Derivation and application of upper limits for prostate specific antigen in men aged 50–74 years with no clinical evidence of prostatic carcinoma

B. L. DALKIN, F. R. AHMANN, J. B. KOPP, W. J. CATALONA, T. L. RATLIFF, M. A. HUDSON, J. P. RICHIE, P. T. SCARDINO, R. C. FLANIGAN, J. B. DEKERNION, W Waters, L. R. KAVOUSSI, M. T. MACFARLANE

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Abstract

Objective To derive age‐specific upper limits for prostate specific antigen (PSA) level in men 50–74 years of age with no clinical evidence of prostatic carcinoma, and to test the sensitivity and specificity for cancer detection of these upper limits. Subjects and methods A total of 6166 men were recruited for a multicentre study of prostate cancer detection and underwent a serum PSA determination and digital rectal examination (DRE). Men considered to be clinically free of prostatic carcinoma were those with a normal DRE and a PSA level ≤ 4.0 ng/mL, and men with an abnormality in either parameter who underwent ultrasonography‐guided prostate biopsy that revealed no evidence of carcinoma. By these criteria, 5469 men had no evidence of prostatic carcinoma. Dividing the population into 5‐year age increments, three statistical methods were assessed to derive upper limits for serum PSA level by age; the mean +2 sd, the 99th percentile, and a 97.5% prediction interval based on linear regression. Results Newly‐derived upper limits calculated by each method in the 50–54 and the 70–74 age group were 3.9 ng/mL and 7.6 ng/mL (mean + 2 sd), 5.2 ng/mL and 14.0 ng/mL (99th percentile), and 4.7 ng/mL and 8.2 ng/mL (97.5% prediction interval). The sensitivity of the newly‐derived upper limits was tested using receiver operating characteristic curves derived from men with no suspicious findings on DRE and a serum PSA concentration > 4.0 ng/mL. Although the specificity of the test increased with increasing PSA upper limits, no upper limits derived from these three methods yielded adequate sensitivity to detect cancer; sensitivities by age range were from 53 to 94%, using mean + 2 sd, from 25 to 50% with the 99th percentile, and from 47 to 64% with the 97.5% prediction interval. Conclusion We do not recommend age‐referenced adjustments in upper limits for serum PSA concentration, but recommend that an upper limit of 4.0 ng/mL be used in all men 50–74 years of age.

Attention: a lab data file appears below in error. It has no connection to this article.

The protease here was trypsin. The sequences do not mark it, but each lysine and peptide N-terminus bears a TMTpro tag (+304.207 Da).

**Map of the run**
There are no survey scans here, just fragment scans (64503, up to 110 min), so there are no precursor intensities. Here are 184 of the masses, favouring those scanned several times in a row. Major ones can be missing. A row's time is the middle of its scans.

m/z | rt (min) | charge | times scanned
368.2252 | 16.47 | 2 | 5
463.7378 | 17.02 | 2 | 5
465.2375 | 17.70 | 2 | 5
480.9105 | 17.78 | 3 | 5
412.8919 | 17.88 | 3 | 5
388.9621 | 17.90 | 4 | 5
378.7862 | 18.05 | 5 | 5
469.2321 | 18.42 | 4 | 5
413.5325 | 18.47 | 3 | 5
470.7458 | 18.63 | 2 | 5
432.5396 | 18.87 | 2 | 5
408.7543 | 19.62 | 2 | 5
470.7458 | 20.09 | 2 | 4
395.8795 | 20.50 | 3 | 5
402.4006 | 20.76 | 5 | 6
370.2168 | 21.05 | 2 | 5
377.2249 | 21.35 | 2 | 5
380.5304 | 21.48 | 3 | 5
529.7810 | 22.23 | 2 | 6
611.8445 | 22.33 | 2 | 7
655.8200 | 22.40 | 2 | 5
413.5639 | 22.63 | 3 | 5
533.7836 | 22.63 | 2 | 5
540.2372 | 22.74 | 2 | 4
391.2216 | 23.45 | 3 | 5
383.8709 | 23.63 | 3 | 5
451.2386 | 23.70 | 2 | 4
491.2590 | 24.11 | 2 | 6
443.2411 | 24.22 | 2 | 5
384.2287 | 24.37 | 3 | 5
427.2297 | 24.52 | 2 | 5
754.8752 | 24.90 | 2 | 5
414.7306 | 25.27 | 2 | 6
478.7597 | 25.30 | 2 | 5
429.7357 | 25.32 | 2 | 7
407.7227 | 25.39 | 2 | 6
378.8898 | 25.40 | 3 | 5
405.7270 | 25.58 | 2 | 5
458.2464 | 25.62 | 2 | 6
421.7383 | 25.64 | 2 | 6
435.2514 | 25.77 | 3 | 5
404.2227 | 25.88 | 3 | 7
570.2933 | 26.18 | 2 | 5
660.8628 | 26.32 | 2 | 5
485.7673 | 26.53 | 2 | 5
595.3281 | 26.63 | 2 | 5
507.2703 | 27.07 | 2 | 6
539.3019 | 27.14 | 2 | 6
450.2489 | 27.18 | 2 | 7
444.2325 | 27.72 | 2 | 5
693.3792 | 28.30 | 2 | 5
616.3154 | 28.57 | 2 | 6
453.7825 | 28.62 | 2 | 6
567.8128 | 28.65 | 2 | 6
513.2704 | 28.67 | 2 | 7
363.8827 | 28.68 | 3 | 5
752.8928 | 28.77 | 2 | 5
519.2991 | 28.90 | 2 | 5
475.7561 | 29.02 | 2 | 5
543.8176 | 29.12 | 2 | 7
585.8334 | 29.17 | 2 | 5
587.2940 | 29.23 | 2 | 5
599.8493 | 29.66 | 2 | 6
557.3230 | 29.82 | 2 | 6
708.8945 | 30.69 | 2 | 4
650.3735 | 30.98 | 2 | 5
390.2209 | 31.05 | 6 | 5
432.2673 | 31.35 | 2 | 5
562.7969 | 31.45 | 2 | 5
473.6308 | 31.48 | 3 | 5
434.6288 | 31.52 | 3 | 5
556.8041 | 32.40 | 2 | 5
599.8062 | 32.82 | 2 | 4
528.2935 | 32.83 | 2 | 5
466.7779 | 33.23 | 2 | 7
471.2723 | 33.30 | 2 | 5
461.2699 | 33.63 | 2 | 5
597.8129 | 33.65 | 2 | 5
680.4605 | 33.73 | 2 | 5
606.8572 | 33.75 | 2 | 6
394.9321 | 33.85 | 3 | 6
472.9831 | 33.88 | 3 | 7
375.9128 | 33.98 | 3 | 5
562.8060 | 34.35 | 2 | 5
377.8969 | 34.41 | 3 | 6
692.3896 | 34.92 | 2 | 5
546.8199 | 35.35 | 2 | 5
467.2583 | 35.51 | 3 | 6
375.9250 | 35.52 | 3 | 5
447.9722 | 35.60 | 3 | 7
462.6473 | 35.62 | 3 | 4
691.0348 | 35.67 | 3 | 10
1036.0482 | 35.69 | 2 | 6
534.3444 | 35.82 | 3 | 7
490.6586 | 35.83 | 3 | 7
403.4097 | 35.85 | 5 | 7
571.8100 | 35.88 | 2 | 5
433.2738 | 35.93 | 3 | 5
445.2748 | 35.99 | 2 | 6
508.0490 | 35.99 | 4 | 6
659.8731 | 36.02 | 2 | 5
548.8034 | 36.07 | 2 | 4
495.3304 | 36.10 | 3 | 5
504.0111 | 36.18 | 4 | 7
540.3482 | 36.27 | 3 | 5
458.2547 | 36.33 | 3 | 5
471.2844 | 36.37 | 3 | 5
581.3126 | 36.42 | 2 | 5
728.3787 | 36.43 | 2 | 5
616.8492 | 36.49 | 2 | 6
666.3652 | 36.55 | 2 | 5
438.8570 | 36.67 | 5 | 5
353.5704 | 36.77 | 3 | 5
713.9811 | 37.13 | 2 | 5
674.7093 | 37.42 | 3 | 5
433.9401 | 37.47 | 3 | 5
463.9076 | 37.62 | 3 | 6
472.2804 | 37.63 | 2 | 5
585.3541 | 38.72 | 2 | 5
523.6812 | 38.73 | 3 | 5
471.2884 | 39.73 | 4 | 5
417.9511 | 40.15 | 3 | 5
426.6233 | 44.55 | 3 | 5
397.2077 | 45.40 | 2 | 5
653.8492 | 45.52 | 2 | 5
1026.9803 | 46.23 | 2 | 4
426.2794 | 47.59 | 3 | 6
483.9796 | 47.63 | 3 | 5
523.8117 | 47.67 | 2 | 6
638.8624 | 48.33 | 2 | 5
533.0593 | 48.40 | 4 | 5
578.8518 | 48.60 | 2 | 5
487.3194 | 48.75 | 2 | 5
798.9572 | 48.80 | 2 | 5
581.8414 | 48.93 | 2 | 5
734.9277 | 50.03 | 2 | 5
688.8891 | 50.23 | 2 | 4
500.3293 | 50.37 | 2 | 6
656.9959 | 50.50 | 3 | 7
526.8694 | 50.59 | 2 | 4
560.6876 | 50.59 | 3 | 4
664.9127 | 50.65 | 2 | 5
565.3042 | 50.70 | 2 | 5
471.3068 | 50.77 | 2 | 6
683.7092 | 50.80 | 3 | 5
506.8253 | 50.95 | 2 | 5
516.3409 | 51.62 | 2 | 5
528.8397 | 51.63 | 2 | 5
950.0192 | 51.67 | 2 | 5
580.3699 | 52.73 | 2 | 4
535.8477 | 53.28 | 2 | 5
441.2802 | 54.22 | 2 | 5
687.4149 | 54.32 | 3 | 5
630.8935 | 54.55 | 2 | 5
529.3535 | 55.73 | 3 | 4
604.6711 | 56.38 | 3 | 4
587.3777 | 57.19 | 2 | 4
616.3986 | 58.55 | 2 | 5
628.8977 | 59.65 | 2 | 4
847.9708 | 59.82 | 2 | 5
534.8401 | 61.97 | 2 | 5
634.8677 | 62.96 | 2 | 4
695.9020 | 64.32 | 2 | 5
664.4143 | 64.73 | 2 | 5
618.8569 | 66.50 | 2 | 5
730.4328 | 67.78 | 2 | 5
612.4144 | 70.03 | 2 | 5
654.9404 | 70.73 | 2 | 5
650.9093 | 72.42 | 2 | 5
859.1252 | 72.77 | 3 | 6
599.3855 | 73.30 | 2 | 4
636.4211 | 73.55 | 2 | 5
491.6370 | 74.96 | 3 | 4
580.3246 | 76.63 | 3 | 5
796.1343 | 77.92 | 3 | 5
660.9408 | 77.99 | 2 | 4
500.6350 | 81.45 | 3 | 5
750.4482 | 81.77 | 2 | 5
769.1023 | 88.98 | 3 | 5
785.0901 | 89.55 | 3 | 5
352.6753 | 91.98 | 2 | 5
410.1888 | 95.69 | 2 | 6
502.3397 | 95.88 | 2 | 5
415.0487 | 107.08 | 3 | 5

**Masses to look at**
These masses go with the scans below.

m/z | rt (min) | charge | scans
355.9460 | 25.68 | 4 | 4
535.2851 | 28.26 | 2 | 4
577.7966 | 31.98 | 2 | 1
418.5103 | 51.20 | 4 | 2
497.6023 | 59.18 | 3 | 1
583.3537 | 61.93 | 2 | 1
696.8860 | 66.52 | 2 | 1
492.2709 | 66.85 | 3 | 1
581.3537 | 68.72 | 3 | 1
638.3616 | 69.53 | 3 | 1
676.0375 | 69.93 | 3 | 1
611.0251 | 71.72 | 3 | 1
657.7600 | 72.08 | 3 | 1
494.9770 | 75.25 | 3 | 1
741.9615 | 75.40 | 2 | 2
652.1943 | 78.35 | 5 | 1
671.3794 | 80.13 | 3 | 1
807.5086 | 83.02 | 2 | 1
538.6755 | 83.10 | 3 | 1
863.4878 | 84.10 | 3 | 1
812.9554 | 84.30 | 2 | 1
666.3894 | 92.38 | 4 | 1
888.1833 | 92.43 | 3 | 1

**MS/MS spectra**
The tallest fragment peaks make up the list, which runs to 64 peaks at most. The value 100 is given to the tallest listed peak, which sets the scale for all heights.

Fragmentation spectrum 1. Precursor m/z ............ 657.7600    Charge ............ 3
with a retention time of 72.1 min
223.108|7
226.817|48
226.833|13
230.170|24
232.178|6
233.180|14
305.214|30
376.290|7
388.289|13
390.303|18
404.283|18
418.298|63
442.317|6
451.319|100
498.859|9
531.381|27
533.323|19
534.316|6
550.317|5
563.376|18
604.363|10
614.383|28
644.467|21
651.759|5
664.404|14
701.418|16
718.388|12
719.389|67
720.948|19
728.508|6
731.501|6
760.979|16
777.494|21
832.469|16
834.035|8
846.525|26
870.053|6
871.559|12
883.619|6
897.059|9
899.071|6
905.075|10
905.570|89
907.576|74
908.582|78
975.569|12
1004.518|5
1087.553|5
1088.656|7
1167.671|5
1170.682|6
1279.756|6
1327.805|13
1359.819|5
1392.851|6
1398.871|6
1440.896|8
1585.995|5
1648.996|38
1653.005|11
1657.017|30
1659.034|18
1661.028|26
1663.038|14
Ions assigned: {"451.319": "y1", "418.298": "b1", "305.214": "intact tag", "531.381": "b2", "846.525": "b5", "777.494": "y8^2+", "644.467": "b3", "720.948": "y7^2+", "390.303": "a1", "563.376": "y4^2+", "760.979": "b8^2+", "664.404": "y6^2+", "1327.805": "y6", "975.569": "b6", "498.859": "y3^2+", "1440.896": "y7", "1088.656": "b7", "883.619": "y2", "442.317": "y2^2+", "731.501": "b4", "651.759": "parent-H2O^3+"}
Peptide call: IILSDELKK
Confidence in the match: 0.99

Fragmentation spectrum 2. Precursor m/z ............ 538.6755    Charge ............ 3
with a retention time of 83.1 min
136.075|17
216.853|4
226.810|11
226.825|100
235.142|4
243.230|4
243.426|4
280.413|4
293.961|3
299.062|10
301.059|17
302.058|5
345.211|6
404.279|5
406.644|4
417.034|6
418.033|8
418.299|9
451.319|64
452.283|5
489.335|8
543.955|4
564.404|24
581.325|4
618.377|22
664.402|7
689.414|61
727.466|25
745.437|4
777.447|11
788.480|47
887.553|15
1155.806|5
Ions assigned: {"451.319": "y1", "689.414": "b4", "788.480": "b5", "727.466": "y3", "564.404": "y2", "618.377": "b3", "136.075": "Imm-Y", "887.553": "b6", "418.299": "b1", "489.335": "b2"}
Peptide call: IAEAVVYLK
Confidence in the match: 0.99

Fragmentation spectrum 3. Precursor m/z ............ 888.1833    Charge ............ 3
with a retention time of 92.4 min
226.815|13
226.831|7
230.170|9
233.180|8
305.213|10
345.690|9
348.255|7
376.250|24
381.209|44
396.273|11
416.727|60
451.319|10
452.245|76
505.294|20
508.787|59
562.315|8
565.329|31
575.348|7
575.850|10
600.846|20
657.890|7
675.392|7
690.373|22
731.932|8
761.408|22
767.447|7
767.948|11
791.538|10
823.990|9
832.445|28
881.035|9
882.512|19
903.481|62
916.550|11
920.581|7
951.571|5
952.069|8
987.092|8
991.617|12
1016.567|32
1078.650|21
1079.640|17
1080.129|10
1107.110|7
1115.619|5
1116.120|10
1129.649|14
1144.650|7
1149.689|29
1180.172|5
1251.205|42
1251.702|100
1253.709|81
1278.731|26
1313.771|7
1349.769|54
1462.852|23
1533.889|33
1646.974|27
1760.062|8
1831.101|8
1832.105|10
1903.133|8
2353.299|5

Original languageEnglish (US)
Pages (from-to)346-350
Number of pages5
JournalBritish Journal of Urology
Volume76
Issue number3
DOIs
StatePublished - Jan 1 1995
Externally publishedYes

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Prostate-Specific Antigen
Carcinoma
Digital Rectal Examination
Serum
ROC Curve
Multicenter Studies
Limit of Detection
Prostate
Linear Models
Neoplasms
Prostatic Neoplasms
Age Groups
Biopsy
Sensitivity and Specificity
Population

All Science Journal Classification (ASJC) codes

  • Urology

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Derivation and application of upper limits for prostate specific antigen in men aged 50–74 years with no clinical evidence of prostatic carcinoma. / DALKIN, B. L.; AHMANN, F. R.; KOPP, J. B.; CATALONA, W. J.; RATLIFF, T. L.; HUDSON, M. A.; RICHIE, J. P.; SCARDINO, P. T.; FLANIGAN, R. C.; DEKERNION, J. B.; Waters, W; KAVOUSSI, L. R.; MACFARLANE, M. T.

In: British Journal of Urology, Vol. 76, No. 3, 01.01.1995, p. 346-350.

Research output: Contribution to journalArticle